• [Show abstract] [Hide abstract]
    ABSTRACT: Alzheimer's disease (AD) is characterized by β-amyloid plaques and intraneuronal τ aggregation usually associated with cerebral amyloid angiopathy (CAA). Both β-amyloid plaques and CAA deposits contain fibrillar aggregates of the amyloid β-peptide (Aβ). Aβ plaques and CAA develop first in neocortical areas of preclinical AD patients and, then, expand in a characteristic sequence into further brain regions with end-stage pathology in symptomatic AD patients. Aβ aggregates are not restricted to amyloid plaques and CAA. Soluble and several types of insoluble non-plaque- and non-CAA-associated Aβ aggregates have been described. Amyloid fibrils are products of a complex self-assembly process that involves different types of transient intermediates. Amongst these intermediate species are protofibrils and oligomers. Different variants of Aβ peptides may result from alternative processing or from mutations that lead to rare forms of familial AD. These variants can exhibit different self-assembly and aggregation properties. In addition, several post-translational modifications of Aβ have been described that result, for example, in the production of N-terminal truncated Aβ with pyroglutamate modification at position 3 (AβN3pE) or of Aβ phosphorylated at serine 8 (pSer8Aβ). Both AβN3pE and pSer8Aβ show enhanced aggregation into oligomers and fibrils. However, the earliest detectable soluble and insoluble Aβ aggregates in the human brain exhibit non-modified Aβ, whereas AβN3pE and pSer8Aβ are detected in later stages. This finding indicates the existence of different biochemical stages of Aβ aggregate maturation with pSer8Aβ being related mainly to cases with symptomatic AD. The conversion from preclinical to symptomatic AD could thereby be related to combined effects of increased Aβ concentration, maturation of aggregates and spread of deposits into additional brain regions. Thus, the inhibition of Aβ aggregation and maturation before entering the symptomatic stage of the disease as indicated by the accumulation of pSer8Aβ may represent an attractive treatment strategy for preventing disease progression.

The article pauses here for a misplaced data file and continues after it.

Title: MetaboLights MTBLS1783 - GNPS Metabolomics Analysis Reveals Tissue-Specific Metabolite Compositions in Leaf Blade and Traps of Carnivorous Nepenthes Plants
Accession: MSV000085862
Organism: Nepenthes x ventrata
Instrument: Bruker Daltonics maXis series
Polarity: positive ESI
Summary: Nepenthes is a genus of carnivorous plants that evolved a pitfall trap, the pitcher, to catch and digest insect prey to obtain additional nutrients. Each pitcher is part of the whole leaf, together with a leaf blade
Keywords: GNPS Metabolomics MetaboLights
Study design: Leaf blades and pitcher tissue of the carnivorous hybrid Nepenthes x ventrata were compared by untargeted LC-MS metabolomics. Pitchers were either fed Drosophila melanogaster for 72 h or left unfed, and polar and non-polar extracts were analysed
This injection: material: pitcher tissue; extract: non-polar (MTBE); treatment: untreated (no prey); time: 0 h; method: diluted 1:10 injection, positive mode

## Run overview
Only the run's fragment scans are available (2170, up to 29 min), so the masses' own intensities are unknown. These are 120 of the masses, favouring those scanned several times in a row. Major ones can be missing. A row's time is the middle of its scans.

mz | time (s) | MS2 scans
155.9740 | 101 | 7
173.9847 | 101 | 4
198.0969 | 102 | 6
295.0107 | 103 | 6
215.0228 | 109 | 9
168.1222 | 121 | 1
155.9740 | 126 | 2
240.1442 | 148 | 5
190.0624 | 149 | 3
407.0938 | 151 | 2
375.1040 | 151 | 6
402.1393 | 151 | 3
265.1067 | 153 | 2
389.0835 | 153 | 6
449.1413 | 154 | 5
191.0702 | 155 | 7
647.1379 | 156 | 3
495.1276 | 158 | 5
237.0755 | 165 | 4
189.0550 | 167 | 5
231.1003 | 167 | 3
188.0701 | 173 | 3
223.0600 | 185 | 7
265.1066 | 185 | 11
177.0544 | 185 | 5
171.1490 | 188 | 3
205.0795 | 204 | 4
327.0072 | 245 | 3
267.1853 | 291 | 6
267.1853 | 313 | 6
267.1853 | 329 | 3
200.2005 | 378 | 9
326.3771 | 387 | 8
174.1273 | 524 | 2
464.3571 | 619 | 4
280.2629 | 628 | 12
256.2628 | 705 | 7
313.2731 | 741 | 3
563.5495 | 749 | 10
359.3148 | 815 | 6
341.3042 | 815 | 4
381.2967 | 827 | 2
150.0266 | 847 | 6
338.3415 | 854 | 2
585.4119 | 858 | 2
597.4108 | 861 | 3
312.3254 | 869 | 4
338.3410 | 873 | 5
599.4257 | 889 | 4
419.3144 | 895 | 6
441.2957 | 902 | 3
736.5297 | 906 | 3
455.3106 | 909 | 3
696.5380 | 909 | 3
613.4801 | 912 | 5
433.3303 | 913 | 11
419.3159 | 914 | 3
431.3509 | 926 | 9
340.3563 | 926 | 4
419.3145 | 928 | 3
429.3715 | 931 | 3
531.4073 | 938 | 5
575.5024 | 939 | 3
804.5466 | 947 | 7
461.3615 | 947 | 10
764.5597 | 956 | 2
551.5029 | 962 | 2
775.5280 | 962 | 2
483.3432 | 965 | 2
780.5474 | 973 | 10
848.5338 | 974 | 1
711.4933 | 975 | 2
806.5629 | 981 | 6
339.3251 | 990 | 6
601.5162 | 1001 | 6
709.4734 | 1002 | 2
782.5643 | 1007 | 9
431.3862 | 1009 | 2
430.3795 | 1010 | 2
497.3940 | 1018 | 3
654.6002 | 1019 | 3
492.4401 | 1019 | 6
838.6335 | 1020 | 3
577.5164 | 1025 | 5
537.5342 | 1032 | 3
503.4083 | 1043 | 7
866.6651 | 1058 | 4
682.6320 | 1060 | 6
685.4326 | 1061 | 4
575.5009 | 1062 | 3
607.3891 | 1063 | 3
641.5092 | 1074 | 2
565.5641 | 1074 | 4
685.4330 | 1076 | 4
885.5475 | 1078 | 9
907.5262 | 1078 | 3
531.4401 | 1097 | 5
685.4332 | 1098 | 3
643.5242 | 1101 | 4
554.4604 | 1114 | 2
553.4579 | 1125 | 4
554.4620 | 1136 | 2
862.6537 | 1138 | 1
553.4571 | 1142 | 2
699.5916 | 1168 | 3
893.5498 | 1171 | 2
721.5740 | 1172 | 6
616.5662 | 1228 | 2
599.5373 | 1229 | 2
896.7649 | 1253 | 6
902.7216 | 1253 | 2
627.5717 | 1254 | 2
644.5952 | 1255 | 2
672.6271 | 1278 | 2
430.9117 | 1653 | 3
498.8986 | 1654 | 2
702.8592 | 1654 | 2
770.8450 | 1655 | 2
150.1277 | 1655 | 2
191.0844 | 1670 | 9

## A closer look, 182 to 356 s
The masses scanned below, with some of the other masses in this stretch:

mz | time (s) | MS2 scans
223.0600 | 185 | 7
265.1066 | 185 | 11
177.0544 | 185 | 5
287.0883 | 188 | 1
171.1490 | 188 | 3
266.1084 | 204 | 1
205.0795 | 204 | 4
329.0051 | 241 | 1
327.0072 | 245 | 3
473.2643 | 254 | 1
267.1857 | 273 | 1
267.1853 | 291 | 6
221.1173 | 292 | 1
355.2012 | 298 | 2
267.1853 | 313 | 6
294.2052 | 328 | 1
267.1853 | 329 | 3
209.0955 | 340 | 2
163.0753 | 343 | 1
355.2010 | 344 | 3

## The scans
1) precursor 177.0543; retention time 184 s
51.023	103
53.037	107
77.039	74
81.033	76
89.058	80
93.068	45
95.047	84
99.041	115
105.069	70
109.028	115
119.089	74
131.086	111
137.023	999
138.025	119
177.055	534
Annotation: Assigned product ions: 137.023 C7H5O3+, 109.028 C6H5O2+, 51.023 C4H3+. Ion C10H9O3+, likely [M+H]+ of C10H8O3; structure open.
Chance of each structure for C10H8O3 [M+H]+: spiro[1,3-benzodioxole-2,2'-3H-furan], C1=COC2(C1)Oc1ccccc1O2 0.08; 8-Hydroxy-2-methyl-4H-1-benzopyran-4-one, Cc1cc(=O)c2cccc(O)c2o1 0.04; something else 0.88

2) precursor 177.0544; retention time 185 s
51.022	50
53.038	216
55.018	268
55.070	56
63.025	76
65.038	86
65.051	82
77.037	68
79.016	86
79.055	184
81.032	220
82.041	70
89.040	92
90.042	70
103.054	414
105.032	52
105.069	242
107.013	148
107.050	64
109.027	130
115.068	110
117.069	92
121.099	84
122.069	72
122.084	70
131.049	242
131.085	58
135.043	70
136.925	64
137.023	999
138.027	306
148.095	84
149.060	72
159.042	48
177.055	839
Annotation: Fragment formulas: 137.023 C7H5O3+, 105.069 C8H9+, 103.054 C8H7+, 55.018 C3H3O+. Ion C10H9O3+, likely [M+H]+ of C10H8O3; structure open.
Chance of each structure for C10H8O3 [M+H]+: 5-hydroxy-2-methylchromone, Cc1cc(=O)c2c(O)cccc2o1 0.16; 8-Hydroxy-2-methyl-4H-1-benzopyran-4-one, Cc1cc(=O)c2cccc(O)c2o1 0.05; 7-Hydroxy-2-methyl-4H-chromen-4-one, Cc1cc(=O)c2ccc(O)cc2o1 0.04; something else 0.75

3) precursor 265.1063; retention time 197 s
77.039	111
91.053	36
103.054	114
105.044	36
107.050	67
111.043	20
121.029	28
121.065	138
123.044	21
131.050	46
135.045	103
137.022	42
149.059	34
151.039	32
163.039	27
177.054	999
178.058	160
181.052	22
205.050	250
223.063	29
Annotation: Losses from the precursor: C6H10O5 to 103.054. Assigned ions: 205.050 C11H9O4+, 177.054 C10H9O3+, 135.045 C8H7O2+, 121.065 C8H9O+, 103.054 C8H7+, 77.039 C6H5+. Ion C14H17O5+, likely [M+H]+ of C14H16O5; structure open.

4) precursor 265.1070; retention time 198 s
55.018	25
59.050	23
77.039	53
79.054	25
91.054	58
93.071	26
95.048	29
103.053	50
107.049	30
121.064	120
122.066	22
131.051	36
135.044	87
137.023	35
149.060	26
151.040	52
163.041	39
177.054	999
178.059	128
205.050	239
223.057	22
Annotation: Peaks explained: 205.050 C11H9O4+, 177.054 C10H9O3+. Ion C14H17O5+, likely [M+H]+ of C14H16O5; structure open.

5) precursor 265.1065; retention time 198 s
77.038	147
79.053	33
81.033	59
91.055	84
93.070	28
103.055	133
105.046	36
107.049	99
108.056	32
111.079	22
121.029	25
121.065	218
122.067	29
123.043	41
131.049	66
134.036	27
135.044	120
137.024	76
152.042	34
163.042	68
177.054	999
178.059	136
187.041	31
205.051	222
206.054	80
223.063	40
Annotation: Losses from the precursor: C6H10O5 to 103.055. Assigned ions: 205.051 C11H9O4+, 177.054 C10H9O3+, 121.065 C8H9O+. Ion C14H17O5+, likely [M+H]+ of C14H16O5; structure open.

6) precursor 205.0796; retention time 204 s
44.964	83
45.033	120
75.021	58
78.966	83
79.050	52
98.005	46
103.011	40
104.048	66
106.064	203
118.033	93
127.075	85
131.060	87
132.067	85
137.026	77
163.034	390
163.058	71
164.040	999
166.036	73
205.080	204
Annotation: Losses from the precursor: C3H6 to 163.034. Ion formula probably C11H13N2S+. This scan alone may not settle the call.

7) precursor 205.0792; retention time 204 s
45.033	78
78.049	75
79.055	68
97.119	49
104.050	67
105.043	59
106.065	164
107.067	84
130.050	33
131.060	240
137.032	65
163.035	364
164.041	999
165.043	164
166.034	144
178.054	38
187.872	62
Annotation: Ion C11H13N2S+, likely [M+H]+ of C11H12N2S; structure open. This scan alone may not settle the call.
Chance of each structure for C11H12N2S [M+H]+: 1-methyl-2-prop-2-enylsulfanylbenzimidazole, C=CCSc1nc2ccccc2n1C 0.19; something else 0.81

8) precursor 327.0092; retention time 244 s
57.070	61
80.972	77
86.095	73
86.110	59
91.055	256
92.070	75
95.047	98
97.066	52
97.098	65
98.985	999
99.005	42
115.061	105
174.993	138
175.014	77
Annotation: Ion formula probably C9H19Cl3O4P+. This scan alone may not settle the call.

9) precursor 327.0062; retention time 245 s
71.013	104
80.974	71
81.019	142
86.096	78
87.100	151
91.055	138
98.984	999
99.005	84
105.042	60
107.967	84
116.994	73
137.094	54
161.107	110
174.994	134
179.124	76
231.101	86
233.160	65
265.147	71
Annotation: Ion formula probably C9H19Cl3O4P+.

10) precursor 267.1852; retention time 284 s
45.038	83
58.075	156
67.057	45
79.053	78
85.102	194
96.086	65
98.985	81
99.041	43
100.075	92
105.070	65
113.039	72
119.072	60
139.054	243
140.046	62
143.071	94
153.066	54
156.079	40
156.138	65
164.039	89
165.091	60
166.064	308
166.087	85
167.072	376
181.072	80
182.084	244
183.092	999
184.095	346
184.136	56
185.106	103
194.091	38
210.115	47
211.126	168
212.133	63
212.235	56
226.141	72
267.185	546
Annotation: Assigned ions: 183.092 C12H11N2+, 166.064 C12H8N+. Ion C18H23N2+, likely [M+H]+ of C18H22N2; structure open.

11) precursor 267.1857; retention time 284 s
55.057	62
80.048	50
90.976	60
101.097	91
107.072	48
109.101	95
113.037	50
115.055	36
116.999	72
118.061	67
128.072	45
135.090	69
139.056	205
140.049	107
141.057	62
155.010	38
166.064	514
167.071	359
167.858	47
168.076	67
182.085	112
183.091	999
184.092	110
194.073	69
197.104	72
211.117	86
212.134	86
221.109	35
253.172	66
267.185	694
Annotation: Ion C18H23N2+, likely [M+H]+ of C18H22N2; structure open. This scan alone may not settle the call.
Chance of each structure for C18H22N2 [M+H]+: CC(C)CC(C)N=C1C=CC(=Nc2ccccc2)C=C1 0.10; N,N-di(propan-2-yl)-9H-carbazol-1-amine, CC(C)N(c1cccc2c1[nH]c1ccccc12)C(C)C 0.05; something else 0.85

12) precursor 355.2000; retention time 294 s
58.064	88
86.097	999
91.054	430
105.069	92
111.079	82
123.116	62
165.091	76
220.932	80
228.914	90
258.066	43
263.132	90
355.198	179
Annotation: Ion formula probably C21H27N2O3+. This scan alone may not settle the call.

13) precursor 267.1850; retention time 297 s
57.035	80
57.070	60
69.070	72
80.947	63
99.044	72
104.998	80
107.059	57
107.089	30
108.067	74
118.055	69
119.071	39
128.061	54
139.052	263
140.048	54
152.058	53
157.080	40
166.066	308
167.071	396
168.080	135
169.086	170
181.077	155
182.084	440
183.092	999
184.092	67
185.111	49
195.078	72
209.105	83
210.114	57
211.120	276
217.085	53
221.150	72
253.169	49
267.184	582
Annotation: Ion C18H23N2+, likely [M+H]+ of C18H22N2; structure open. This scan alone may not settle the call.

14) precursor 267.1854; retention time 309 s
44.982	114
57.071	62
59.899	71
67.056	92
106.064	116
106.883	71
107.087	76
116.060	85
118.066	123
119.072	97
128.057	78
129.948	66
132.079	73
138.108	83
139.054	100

Acta Neuropathologica 12/2014; 129(2). DOI:10.1007/s00401-014-1375-y · 9.78 Impact Factor
  • [Show abstract] [Hide abstract]
    ABSTRACT: Aging is a major risk factor for Alzheimer's disease (AD). Aggregation of amyloid beta (Aβ) in cerebral cortex and hippocampus is a hallmark of AD. Many factors have been identified as causative elements for onset and progression of AD; for instance, tau seems to mediate the neuronal toxicity of Aβ, and downregulation of macroautophagy (autophagy) is thought to be a causative element of AD pathology. Expression of autophagy-related genes is reduced with age, which leads to increases in oxidative stress and aberrant protein accumulation. In this study, we found that expression of the autophagy-related genes atg1, atg8a, and atg18 in Drosophila melanogaster was regulated with aging as well as their own activities. In addition, the level of atg18 was maintained by dfoxo (foxo) and dsir2 (sir2) activities in concert with aging. These results indicate that some autophagy-related gene expression is regulated by foxo/sir2-mediated aging processes. We further found that reduced autophagy activity correlated with late-onset neuronal dysfunction caused by neuronal induction of Aβ. These data support the idea that age-related dysfunction of autophagy is a causative element in onset and progression of AD.

Full-text (2 Sources)

Download
79 Downloads
Available from
Jun 3, 2014